Westbrook locks up historic third consecutive triple-double average
There can be a desensitization to what Russell Westbrook has accomplished in his last three seasons.
There shouldn’t be.
“I think the fact he’s done this three years in a row … people don’t understand what has happened,” Thunder coach Billy Donovan said. “People are going to look back in time, and I think what he has done will be more appreciated later on than it is right now.”
Before Westbrook, there had never been two consecutive seasons of a triple-double average, let alone three. Westbrook continued to rewrite the record books in the Thunder’s 123-110 win against the Pistons on Friday.
Entering Friday, Westbrook needed just three assists to secure a triple-double average for the third consecutive season. Westbrook had three assists in the Thunder’s first four possessions to seal up history quickly.
“I do what I do every single night,” Westbrook said. “Regardless of what anybody says or they call it, I’m thankful for all of my teammates in this locker room, my teammates the last couple of years that make my job easy.
“I just try to do what I can to impact the game in every facet.”
Westbrook will finish as the league leader in assists per game for the third consecutive season, which has only been done by John Stockton (nine seasons), Bob Cousy (eight), Andy Phillip, Oscar Robertson, Jason Kidd and Steve Nash (three each).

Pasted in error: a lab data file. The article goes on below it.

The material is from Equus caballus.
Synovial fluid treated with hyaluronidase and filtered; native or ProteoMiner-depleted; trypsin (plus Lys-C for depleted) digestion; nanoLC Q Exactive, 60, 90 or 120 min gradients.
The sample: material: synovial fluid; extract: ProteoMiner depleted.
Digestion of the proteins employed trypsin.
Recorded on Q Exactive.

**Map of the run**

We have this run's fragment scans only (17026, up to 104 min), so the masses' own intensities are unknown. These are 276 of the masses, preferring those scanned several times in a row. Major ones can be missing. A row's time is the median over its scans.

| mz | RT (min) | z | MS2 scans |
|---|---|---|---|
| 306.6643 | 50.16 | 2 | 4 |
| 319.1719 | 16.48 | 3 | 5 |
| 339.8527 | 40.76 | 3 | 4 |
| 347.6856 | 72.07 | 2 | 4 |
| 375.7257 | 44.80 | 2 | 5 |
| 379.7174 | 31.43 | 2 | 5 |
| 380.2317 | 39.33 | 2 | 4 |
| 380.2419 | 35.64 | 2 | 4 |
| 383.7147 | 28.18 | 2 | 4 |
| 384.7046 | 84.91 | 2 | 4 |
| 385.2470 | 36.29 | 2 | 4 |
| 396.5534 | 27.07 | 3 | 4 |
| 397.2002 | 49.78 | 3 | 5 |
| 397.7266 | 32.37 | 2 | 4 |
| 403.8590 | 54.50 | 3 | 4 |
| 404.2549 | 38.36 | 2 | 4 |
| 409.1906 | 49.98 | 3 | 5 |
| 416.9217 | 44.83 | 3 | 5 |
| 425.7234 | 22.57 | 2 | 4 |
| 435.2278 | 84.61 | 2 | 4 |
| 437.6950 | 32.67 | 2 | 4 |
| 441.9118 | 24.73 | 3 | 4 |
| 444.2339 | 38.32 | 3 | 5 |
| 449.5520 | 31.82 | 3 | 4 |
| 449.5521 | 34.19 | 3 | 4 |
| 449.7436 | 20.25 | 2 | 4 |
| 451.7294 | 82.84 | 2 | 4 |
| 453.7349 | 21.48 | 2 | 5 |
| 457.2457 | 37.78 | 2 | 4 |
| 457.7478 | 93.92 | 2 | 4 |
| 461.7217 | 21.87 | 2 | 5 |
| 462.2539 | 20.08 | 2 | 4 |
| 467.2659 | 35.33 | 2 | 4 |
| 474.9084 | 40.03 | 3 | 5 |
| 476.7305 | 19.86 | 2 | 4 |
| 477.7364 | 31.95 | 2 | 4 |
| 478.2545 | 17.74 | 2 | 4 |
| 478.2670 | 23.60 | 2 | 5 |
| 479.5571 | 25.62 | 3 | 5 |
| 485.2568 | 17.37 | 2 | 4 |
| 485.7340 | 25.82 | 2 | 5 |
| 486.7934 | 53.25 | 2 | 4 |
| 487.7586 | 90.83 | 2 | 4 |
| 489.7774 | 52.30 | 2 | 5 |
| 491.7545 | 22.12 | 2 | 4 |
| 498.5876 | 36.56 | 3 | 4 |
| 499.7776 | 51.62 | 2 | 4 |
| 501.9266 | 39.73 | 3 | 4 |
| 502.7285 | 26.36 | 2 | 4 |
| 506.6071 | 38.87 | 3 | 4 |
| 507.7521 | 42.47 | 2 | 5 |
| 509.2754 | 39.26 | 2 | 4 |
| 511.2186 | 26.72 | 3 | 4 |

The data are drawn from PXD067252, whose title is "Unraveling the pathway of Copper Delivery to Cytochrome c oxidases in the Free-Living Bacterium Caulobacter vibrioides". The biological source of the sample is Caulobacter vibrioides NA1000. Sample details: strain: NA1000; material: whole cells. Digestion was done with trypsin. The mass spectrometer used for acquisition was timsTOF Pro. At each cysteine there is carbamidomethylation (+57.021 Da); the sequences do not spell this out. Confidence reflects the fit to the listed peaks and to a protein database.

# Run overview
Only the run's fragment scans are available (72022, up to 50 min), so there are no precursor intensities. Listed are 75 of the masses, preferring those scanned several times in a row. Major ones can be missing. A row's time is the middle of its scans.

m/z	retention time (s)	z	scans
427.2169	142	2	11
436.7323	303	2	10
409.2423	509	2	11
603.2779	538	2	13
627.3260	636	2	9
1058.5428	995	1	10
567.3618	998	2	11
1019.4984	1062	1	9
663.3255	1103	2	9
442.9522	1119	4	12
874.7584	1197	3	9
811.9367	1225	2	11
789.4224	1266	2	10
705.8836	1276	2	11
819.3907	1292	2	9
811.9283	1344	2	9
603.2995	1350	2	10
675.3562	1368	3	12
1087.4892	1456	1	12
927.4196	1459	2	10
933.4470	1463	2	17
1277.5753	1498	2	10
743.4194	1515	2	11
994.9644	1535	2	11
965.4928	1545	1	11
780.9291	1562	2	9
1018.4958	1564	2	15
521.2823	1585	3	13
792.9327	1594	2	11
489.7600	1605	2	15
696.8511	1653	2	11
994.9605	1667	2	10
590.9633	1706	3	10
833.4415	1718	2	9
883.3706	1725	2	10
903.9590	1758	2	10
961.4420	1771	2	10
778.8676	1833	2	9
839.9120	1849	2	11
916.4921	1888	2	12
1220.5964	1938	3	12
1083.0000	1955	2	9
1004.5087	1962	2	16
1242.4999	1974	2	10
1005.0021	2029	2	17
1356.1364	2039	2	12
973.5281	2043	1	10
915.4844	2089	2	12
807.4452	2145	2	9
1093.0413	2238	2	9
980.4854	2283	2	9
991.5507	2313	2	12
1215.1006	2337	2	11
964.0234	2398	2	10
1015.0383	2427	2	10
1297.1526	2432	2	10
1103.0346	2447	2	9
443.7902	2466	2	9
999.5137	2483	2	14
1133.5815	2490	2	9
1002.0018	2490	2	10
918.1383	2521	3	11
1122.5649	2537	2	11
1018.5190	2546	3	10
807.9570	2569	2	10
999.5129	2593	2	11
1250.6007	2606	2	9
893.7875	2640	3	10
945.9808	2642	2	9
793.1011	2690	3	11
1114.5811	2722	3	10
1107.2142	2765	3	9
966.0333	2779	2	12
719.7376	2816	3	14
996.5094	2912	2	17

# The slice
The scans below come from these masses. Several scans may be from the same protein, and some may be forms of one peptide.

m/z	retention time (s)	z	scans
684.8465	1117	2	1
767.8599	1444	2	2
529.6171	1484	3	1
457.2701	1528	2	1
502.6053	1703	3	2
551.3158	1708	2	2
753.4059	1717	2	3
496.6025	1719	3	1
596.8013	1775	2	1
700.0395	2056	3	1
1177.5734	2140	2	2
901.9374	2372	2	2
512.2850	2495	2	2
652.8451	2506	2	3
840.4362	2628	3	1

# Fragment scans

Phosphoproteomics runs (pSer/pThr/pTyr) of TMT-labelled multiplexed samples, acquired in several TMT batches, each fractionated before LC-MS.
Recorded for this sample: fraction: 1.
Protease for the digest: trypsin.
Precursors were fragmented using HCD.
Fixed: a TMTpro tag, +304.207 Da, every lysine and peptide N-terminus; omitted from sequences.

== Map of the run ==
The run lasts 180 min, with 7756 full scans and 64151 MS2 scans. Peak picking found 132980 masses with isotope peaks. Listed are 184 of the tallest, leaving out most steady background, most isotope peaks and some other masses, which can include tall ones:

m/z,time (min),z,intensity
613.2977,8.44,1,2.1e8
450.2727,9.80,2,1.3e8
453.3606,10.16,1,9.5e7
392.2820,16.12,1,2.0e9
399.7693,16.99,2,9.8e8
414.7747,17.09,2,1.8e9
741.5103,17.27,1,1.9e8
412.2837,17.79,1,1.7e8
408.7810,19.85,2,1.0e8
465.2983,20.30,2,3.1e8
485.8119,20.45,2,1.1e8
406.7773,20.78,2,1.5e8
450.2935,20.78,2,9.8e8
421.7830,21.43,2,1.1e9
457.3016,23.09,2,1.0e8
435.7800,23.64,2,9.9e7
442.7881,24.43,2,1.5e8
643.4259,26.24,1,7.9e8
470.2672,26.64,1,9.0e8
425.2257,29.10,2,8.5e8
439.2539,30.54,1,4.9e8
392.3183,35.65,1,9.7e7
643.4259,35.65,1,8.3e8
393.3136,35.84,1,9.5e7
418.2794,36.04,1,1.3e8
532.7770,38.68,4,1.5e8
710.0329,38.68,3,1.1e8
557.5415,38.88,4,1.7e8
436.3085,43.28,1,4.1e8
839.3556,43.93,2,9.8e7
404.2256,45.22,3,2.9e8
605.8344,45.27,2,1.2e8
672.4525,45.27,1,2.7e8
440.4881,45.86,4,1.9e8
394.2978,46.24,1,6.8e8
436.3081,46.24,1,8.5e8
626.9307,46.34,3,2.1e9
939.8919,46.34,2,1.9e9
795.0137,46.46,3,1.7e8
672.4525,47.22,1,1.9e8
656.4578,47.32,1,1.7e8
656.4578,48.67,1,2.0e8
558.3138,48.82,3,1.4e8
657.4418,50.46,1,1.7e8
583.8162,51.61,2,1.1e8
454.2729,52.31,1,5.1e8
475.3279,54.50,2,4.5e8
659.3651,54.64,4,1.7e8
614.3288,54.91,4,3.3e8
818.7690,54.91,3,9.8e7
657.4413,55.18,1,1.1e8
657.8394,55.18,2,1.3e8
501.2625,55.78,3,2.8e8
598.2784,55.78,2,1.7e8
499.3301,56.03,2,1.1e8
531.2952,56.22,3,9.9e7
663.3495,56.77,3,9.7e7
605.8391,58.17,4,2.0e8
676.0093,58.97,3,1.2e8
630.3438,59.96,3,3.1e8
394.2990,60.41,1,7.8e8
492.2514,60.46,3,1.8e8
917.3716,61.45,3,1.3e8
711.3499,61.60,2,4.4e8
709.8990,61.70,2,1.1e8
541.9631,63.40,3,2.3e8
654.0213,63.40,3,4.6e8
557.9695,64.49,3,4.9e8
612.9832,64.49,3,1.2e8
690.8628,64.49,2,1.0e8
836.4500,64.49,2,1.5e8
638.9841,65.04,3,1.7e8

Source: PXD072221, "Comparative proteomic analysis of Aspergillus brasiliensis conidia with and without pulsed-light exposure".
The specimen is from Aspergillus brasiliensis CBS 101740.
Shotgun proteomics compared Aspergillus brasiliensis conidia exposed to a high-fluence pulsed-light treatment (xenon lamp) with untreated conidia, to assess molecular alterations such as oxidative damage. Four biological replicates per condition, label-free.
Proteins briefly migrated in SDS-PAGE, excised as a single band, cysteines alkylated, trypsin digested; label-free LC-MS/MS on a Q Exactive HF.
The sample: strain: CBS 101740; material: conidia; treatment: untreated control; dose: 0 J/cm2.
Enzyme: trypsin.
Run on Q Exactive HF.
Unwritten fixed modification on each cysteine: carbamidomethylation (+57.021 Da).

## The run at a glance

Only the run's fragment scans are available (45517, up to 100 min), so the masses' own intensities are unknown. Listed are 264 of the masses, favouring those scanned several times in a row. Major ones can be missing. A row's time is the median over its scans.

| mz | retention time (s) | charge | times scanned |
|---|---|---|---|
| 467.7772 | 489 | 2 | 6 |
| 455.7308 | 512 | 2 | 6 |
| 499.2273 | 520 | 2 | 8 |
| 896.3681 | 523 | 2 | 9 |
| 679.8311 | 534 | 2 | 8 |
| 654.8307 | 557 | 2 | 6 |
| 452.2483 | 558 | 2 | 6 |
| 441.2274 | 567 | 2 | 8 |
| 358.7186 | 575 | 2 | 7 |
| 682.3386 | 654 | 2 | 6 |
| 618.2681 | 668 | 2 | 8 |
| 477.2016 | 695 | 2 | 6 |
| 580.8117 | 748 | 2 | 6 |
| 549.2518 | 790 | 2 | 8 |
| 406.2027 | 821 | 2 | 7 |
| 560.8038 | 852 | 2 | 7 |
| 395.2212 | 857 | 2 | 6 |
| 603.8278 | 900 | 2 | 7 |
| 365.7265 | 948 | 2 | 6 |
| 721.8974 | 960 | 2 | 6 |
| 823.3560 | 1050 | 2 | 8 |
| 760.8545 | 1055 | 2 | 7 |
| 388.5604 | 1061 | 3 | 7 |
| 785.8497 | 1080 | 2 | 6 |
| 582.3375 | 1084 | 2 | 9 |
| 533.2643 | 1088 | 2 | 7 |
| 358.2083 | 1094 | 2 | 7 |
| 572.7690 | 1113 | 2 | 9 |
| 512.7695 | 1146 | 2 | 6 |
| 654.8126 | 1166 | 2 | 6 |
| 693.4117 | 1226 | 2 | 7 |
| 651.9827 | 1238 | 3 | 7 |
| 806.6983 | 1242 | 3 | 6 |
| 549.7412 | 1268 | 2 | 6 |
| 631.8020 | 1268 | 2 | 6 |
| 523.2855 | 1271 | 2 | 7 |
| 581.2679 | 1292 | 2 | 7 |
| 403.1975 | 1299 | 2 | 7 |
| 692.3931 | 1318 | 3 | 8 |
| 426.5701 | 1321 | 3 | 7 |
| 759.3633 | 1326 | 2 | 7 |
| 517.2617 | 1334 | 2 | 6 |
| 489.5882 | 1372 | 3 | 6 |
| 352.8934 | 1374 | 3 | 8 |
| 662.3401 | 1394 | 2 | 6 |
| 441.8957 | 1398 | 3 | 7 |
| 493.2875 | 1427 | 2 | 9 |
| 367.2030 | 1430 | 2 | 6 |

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“The fact that he’s put three years together like that is pretty remarkable,” Donovan said.
“He’ll go down as a Hall of Famer, one of the best. Nobody will be able to match that or beat that,” Thunder forward Paul George said. “You’ve got to be wired a certain way on a nightly basis to compete at that level. He’s special.
“Honestly, I don’t know what to say. Y’all know his abilities and what he’s capable of.”
Blake Griffin torched the Thunder en route to a 45-point performance, including 9-of-14 from 3 and 14-of-16 from the free throw line. Steven Adams and Nerlens Noel were often the victims of Griffin’s wrath.
Adams picked up three quick fouls in six minutes in the first quarter. Noel picked up his third foul on the last play of the second quarter as Griffin took a charge.
When Griffin and Andre Drummond checked back in with 9:21 remaining in the fourth quarter, Donovan stuck with Markieff Morris and Nerlens Noel. Morris played Griffin well, bodying him up at the 3-point line and in the post to force two missed shots.
Morris kept Griffin scoreless for more than two minutes before Donovan went back to Adams and Jerami Grant.
“Markieff is a physical guy,” Donovan said. “So the physicality of Blake Griffin is not going to affect him, so I felt like that was a good matchup. Blake was going to have to work against Markieff to get to the basket.”
With 2:15 left, Griffin was subbed out with a light limp. Before the game, he was a game-time decision with left knee soreness. He finished 0-of-5 in the fourth quarter.
The secret to keeping the Pistons to 14 points in the fourth quarter?
“Blake Griffin wasn’t Steph Curry no more,” George said.
Westbrook was assessed with a flagrant foul 1 for hitting Pistons center Zaza Pachulia in the head in the second quarter. In the 2016-17 season, Westbrook vowed he’d get Pachulia back for a hard foul. Pachulia was on the Warriors then, laid Westbrook out and stood over him as Westbrook was on the floor. … The Thunder celebrated Military Appreciation Night with all-military acapella group In the Stairwell at halftime. The group performed “God Bless America,” “Some Nights” by Fun, and “Bye Bye Bye” by N’Sync. The organization also honored military members in pregame. … The Thunder won consecutive games for the first time since March 11 and 13 (Utah, Brooklyn).